Work of the Week – January 5, 2015
by Sadie Barner
This week’s Work of the Week is this sculpture: On Axis by Rick Beck.
“I am interested in playing volumes of mass against details by extracting and exaggerating the things I find interesting. Ultimately the work should challenge the eye and the mind.” –Rick Beck
Rick Beck was born in 1960 in Alberta, Canada. He started out studying painting but discovered an interest in glass. In 1982, Beck received his Bachelor’s degree from Hastings College in Nebraska. This degree was followed by his MFA from Southern Illinois University in 1989. He has become a large part of the studio glass movement. The studio glass movement was started in the 1950’s when Harvey K. Littleton, a ceramics teacher, started experimenting with glass. The movement tries to create glass pieces that strive away from functionality and towards artistic expression through sculptural forms.
As an important part of the studio glass movement, Beck is known for his large-scale glass sculptures that depict both everyday and industrial objects. He taught at Pilchuck Glass School. While there he assisted Curtiss Brock, a world-known glass artist, and Jan Manes, a Czech glass artist. Beck has also taught at Penland School of Craft since 1988. His work is exhibited at museums all over the country, including Mint Museum of Craft and Design (NC), Wustum Museum of Fine Arts (WI), Ogden Museum of Southern Art (LA), and Columbia Museum of Art (SC). In 1994, he won the North Carolina Arts Council Visual Arts Fellowship. Following that award, he won the SAF/NEA Regional Visual Arts Fellowship in 1995.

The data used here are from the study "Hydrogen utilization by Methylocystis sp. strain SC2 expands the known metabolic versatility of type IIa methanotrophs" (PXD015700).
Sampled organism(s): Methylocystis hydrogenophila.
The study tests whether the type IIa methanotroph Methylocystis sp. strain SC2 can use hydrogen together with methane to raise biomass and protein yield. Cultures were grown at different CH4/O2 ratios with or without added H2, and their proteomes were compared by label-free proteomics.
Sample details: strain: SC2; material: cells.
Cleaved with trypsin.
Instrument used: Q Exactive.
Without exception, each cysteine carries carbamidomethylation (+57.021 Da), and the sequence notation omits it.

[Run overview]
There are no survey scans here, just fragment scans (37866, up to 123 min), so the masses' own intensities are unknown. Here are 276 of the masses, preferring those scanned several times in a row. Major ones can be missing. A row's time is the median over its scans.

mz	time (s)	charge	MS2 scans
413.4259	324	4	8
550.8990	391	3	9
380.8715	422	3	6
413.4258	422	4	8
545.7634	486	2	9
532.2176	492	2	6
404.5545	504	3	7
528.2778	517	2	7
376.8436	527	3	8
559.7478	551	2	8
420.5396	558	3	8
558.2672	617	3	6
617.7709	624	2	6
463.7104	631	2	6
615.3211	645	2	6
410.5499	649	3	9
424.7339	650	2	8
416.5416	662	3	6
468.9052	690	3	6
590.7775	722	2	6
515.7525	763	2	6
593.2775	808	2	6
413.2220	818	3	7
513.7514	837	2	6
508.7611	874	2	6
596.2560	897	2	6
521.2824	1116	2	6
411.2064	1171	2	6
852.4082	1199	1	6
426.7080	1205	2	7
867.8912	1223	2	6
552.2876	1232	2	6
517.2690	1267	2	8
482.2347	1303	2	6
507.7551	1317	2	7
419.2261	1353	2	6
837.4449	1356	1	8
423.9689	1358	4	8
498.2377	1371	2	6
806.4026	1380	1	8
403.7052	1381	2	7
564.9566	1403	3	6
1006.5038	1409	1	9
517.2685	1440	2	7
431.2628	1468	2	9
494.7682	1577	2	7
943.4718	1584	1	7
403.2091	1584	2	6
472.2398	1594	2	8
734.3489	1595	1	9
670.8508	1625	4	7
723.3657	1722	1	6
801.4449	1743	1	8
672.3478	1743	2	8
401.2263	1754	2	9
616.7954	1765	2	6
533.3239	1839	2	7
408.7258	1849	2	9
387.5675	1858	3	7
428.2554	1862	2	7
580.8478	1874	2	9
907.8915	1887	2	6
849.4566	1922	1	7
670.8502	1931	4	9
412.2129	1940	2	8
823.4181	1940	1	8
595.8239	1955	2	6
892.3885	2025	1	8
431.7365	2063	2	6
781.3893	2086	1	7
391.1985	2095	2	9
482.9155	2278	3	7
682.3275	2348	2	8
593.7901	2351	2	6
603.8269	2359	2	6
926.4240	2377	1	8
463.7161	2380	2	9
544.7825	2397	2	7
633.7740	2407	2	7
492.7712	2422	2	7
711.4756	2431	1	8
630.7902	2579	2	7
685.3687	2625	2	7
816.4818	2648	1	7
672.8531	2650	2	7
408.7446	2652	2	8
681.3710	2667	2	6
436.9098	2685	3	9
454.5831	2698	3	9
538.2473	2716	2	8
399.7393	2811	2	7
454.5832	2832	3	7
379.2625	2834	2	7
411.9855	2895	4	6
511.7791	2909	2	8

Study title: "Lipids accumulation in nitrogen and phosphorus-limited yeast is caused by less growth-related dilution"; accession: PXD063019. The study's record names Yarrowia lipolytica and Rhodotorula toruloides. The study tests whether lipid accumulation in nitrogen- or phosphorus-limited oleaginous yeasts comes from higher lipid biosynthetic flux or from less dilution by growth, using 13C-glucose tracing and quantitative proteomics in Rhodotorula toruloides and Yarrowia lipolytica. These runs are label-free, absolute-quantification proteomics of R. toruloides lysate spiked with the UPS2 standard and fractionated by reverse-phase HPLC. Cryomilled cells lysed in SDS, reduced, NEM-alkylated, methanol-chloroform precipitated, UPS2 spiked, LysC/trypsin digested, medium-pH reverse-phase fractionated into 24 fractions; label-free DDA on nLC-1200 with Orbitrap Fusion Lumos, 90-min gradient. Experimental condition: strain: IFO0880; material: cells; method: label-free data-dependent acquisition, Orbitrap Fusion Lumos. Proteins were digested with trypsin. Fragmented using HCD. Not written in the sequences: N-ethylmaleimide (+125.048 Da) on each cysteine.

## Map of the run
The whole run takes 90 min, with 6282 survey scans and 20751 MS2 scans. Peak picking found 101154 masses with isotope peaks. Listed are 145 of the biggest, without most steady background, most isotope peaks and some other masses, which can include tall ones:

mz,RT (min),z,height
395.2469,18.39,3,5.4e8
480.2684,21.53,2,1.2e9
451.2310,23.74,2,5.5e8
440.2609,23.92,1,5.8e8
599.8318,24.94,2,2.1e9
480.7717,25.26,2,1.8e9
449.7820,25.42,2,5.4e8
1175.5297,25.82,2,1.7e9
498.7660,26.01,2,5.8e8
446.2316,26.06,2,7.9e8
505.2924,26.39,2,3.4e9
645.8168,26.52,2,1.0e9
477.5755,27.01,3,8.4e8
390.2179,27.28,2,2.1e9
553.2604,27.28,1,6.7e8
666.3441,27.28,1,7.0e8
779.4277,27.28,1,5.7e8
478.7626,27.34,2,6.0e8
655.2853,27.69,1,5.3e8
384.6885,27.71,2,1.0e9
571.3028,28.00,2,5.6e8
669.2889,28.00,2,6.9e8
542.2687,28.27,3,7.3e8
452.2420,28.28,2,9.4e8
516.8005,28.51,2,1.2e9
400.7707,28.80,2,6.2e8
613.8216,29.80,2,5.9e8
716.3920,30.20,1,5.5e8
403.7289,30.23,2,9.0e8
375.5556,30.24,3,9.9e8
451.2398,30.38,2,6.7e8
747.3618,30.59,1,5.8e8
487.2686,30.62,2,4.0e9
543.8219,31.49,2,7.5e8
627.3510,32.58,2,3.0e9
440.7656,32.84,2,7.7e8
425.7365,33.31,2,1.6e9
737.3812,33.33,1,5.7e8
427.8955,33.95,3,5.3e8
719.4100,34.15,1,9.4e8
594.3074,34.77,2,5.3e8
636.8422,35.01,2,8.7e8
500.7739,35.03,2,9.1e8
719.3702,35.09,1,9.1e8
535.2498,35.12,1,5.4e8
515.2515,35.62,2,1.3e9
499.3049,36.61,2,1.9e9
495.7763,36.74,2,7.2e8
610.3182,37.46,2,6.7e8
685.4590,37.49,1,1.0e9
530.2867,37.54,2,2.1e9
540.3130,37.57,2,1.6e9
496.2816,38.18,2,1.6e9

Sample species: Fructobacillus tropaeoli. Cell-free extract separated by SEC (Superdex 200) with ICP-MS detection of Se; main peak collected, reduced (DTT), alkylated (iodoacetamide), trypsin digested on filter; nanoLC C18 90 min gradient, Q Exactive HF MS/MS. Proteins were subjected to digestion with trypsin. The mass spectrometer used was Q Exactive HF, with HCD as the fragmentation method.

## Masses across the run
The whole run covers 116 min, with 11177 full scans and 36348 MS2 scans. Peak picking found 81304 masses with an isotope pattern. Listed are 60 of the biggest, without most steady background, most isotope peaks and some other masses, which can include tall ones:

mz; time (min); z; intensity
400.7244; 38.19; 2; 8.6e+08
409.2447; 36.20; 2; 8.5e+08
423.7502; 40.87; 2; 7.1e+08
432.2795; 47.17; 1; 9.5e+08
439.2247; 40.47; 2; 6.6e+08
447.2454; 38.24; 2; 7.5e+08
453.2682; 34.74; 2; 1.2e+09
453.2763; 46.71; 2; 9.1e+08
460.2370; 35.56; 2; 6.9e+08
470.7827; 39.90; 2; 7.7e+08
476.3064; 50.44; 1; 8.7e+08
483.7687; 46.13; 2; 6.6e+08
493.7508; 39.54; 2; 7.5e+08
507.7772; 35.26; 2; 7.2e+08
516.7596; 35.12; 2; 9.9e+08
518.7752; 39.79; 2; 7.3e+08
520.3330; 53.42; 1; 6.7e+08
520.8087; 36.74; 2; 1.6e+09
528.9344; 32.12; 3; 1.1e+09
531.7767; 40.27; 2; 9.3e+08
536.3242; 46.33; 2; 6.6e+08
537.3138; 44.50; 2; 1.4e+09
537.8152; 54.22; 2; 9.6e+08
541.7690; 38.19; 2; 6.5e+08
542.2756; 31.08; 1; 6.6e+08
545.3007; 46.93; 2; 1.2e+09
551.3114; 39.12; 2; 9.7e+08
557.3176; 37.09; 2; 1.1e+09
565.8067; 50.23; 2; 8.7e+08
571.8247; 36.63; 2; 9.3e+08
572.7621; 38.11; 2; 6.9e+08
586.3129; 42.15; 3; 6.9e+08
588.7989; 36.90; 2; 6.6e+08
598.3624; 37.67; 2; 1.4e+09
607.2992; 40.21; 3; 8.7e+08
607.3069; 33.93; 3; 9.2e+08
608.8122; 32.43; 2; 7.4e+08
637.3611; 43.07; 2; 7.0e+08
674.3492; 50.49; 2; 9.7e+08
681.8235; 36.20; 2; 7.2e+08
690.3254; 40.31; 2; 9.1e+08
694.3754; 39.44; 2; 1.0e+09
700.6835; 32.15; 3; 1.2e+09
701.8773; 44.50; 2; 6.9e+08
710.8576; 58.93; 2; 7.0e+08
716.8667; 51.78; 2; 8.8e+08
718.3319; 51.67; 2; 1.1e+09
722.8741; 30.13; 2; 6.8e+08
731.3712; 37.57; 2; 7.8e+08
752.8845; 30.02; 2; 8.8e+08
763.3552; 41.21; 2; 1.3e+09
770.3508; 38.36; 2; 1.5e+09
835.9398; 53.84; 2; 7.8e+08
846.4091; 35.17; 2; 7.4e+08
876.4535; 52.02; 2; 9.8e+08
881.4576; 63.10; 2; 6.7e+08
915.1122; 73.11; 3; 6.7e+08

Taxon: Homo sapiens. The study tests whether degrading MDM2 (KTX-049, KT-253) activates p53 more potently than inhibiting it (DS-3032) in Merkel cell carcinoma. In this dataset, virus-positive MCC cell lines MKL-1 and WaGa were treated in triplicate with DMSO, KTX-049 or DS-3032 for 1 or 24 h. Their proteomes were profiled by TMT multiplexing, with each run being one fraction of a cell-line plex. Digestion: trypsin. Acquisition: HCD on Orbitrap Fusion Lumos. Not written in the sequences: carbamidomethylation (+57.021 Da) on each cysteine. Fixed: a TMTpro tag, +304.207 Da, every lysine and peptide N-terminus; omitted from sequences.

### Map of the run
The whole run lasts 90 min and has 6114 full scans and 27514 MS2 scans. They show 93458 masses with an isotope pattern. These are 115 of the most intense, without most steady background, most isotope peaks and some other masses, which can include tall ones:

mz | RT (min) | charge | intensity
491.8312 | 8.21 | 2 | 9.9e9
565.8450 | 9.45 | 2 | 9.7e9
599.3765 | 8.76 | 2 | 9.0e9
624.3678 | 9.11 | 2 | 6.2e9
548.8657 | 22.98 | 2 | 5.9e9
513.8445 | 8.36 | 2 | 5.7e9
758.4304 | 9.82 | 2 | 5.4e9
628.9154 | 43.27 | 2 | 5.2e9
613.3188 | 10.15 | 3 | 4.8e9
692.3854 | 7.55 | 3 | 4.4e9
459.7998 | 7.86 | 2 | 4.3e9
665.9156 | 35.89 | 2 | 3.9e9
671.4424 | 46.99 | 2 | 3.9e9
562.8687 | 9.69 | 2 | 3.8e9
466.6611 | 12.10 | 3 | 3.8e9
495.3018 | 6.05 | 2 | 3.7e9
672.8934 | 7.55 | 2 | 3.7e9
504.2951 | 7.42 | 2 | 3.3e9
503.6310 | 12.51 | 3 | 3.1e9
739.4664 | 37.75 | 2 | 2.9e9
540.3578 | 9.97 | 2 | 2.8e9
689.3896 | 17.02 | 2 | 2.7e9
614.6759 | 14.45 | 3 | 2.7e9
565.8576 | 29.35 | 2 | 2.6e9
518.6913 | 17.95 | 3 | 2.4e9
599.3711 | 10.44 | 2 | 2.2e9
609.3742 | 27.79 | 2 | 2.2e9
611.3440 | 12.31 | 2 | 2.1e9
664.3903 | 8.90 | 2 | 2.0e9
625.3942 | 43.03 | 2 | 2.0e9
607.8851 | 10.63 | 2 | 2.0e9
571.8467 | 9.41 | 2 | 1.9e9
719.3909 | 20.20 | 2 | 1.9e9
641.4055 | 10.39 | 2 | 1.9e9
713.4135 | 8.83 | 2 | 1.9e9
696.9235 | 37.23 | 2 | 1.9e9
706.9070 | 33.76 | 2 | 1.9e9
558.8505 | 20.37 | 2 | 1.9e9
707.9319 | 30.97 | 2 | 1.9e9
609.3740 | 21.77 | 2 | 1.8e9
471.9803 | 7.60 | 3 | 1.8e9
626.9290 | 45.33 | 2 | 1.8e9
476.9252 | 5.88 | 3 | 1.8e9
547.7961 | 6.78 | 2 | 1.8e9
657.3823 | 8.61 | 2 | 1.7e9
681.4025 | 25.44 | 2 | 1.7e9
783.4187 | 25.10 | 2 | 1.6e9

Now, Rick Beck works on glass sculptures in his studio in Spruce Pine, NC. His artwork takes everyday objects and adds an artistic twist. Beck uses carved, cast and fabricated glass to create his artwork. Some of his artwork are screws and silverware that have been manipulated or presented in new and artistic ways. He also has quite a few pieces that resemble scissors. His scissors all have open cutting edges and are often off-balance. All of his artwork seems to create a new interpretation of an everyday object.
Like his other works On Axis creates a new interpretation of well known theme. Everyone has dealt with an axis in math class. Here, however, that axis has been tilted and a sculptural form is balancing perfectly on the tilted axis. While the artwork is completely stable, it appears as though it might teeter off-balance at any moment. That effect, combined with the glass material, makes the piece appear fragile. The actual shape of the glass form reminds me of a compass. This fragile off-balance compass certainly reinterprets the idea of an axis. The piece looks as if it is stuck on the axis but also as if it might slide off at any moment. For me, looking at this artwork, especially so close to New Years, reminds me of all the different directions life can go. We are all following a teetering compass that at an moment can “fall” and take us in a new, but not necessarily bad, direction.
Regardless of your interpretation of On Axis this work, as said by Rick Beck, “challenges the eye and the mind.”
Artwork above: Rick Beck, On Axis, 2000, Glass, Cast, 60.00 x 14 x 9.5 inches. Gift of Sonia and Isaac Luski. Permanent Collection. 2002.04.50.